Great Feats of Montréal Engineering

Found this neat episode of some old program about engineering mega projects in Québec – excellent background, technical info and old-school cool stock footage of the Métro’s construction.

Random tidbits:

The Métro was first conceptualized in 1910.
The rubber tires are inflated with Nitrogen (lasts longer, more give than air).
The original 26 stations were completed in less than four years.
There have only ever been two major fires in the system, neither of which killed any passengers.
The last major fire happened in 1974.
The entire system is electric, and current used not only powers the trains but also regulates their speed and position between each other.
The entire system is unheated as the trains and passengers create heat which is largely sealed within the system; thus ventilation is required year round.
Twelve workers lost their lives during the construction of the original system.
Rock and earth removed from the tunnels was used to enlarge Ile-Ste-Helene and create Ile-Notre_Dame, for Expo 67. This plan itself was based on a project proposed by the provincial professional architectural order in 1909.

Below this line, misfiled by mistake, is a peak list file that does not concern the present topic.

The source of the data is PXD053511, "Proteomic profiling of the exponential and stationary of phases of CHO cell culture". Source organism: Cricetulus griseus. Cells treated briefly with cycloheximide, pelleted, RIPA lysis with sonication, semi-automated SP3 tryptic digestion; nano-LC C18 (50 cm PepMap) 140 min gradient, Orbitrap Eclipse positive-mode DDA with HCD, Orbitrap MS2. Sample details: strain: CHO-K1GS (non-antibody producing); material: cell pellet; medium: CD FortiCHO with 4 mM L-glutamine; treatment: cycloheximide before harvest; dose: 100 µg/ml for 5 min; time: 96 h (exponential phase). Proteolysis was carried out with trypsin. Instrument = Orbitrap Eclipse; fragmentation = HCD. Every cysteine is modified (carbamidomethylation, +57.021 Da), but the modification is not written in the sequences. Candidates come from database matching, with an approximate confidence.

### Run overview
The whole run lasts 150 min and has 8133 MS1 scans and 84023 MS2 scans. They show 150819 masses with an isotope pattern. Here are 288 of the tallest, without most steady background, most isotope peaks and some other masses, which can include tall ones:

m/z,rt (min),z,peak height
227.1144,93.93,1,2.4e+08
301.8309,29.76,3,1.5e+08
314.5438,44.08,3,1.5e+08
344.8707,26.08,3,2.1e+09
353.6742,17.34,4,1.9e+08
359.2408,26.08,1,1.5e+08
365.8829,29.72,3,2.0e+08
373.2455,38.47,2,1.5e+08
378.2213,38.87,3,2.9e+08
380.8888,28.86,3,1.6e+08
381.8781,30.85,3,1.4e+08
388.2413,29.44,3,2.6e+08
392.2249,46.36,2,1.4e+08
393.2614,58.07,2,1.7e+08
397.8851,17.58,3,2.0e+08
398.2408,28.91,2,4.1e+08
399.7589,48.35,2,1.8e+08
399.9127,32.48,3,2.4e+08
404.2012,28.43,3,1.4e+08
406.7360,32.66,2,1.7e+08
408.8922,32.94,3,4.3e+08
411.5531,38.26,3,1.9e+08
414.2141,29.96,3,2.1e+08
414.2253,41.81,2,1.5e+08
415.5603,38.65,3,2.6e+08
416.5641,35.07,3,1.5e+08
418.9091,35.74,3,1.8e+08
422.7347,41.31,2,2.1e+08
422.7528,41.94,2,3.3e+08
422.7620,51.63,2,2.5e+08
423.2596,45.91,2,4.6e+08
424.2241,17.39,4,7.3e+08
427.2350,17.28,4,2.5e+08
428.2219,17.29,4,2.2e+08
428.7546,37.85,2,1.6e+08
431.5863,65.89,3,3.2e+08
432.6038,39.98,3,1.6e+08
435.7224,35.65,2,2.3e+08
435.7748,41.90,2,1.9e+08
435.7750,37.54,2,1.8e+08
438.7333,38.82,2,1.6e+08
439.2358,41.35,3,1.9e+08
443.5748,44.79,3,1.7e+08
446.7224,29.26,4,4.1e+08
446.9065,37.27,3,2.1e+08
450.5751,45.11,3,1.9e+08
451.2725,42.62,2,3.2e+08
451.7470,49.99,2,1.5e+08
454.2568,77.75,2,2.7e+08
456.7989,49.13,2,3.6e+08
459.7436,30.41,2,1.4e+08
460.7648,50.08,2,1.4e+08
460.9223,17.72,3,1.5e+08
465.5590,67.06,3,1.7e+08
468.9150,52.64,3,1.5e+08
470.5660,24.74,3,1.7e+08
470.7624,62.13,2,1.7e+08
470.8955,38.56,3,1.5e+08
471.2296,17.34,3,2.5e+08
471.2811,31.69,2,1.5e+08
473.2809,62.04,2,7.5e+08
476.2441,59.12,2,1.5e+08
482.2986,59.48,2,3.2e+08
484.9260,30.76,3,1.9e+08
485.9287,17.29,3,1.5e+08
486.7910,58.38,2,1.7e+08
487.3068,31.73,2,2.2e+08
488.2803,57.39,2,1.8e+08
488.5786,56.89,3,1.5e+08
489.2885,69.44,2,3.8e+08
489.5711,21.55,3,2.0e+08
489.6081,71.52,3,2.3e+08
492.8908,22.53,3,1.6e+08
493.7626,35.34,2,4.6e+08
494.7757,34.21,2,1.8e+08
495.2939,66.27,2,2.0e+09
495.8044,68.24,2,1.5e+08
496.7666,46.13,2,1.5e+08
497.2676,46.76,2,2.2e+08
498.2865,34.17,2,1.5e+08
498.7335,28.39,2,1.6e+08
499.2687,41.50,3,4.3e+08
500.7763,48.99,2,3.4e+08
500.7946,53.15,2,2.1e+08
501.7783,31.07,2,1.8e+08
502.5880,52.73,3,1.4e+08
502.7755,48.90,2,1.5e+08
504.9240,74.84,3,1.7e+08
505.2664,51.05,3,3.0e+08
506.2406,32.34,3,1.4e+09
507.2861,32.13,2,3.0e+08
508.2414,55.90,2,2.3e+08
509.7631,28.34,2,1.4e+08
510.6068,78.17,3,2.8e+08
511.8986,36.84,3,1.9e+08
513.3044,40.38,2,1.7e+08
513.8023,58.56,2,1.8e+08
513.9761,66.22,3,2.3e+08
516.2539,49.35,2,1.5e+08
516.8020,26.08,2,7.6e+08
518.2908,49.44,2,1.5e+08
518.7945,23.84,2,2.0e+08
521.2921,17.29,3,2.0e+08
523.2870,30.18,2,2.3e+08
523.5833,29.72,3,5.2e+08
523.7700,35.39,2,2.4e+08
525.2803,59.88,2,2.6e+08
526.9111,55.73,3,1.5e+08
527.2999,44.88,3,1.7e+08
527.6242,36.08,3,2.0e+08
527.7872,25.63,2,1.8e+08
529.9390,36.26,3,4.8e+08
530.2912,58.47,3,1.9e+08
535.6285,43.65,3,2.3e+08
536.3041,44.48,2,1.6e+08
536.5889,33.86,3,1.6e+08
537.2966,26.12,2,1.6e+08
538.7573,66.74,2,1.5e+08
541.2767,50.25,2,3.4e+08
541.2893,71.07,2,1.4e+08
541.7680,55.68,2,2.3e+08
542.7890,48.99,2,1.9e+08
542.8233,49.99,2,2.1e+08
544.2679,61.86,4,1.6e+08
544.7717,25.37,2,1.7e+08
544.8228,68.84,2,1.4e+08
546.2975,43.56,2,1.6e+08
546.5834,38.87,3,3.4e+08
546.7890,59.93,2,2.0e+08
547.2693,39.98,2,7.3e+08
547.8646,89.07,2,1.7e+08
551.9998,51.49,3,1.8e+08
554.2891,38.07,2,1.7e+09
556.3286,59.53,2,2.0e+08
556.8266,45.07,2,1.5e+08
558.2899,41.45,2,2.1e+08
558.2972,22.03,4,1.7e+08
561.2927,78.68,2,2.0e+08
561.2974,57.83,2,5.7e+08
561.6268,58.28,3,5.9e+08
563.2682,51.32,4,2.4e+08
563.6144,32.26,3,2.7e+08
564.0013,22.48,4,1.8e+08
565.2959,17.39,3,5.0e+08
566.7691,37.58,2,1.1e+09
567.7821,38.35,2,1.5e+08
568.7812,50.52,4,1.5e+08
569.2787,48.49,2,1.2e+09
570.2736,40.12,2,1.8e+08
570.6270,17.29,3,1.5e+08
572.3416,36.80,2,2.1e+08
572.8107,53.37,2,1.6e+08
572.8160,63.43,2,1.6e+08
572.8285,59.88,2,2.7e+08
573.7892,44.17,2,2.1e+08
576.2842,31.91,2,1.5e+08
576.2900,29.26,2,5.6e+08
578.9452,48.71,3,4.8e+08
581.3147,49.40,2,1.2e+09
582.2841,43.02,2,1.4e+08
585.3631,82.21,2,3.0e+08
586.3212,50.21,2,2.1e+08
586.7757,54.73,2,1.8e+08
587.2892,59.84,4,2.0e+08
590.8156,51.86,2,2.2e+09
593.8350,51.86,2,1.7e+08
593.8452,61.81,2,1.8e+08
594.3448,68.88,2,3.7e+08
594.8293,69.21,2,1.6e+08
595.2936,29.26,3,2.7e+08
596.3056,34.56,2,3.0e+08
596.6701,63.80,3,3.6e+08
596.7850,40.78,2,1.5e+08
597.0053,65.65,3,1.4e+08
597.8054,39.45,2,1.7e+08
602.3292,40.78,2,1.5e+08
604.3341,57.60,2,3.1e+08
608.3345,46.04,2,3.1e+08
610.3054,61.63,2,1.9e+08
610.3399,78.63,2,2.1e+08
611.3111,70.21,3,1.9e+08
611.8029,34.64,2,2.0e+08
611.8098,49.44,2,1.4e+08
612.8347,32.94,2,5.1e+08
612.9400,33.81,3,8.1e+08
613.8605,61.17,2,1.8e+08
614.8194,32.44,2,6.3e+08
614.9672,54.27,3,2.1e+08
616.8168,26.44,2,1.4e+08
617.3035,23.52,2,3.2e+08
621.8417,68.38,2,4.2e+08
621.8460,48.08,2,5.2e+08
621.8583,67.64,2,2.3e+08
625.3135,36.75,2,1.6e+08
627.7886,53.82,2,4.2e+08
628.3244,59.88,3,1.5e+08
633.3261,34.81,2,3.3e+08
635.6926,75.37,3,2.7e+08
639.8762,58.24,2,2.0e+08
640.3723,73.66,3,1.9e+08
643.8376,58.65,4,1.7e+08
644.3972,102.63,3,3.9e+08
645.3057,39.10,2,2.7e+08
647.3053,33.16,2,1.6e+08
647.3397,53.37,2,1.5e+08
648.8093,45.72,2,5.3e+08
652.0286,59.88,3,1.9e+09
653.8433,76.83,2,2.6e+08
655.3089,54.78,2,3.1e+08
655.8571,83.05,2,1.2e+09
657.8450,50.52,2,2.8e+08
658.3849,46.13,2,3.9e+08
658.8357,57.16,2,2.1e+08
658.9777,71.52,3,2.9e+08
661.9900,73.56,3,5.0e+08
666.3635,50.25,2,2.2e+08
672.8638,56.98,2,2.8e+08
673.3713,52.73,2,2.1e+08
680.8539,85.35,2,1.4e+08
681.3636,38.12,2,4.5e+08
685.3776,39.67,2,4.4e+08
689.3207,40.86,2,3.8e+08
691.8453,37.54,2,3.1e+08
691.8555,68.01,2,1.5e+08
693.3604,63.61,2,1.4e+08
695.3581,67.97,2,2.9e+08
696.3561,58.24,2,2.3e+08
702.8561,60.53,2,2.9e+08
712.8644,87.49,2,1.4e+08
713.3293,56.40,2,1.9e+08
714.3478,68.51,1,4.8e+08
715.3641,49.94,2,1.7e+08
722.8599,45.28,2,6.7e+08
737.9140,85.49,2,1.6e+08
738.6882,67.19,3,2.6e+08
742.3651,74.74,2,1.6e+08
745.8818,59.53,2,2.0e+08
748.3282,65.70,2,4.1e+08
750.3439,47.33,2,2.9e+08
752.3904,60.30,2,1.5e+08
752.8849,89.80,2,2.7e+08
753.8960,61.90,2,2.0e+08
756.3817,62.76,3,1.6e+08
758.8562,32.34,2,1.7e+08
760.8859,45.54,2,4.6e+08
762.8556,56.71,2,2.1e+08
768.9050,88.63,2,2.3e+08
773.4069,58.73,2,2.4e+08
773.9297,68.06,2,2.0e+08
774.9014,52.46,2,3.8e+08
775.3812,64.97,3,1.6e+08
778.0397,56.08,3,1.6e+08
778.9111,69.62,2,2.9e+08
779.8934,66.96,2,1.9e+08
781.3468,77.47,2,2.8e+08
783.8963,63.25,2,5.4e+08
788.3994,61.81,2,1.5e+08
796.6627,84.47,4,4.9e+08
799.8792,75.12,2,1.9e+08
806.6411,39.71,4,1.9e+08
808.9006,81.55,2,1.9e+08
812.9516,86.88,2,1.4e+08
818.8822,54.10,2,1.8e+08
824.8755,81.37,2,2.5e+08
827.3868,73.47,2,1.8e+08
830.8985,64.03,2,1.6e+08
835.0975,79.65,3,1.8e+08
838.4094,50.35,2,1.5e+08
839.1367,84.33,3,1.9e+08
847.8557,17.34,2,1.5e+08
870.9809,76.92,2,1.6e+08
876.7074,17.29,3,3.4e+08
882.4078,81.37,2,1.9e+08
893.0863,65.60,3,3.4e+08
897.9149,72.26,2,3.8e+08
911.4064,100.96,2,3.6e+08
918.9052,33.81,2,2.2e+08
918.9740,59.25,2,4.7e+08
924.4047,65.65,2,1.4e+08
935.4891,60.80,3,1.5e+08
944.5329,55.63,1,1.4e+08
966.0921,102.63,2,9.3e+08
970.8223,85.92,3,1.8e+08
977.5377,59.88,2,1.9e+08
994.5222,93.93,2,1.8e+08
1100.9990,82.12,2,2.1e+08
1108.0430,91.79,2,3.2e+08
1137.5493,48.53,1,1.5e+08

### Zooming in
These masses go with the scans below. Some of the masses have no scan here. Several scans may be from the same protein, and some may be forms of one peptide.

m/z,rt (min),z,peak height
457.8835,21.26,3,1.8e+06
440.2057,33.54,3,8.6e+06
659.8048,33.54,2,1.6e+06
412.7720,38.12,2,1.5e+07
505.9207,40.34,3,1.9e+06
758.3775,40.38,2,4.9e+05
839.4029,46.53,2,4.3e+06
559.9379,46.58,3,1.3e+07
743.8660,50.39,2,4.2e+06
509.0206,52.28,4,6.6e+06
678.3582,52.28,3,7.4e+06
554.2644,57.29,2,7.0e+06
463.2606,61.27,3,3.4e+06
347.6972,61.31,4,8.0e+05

In any event, take a gander, it’s a hoot for boulevardiers, hipsters and Metrophiles alike.

But in watching this I can’t help but ask myself – how did we get it done all those years ago?

I fear the nothing but the appearance of potential inconvenience is all it takes these days to derail any serious talk of expansion or upgrades to the system.

Perhaps we were able to accomplish so much back then because we really wanted the Métro, because it was an idea well marketed. And heck, maybe working several tens of thousands of people on a three-shift per day cycle year round may have played some role in keeping costs down, production up and inconveniences palatable.

We should take stock of how wimpified we’ve become – having the balls to build the Métro required the public’s appui, and we took the risk knowing how great the payoff would be.

Our city has grown considerably since the provincial government established a moratorium on new Métro construction in the mid-1980s. The extension into Laval took too long and cost too much, doubtless a victim of the rampant corruption in the province’s construction industry.

And our uninspired troglodite of a current premier has only said she would support an extension into Anjou and St-Leonard of three stations, which is in effect a repetition of the same mistakes made when we ventured into Laval.

If we want the Métro to grow, we have to plan to build a lot on a fixed and tight schedule, employing many people over a short period of time while streamlining equipment rentals and bulk materials. Dragging it out can (and has) made Métro expansion prohibitively expensive.

Anyways – hope you find this as inspiring as I do.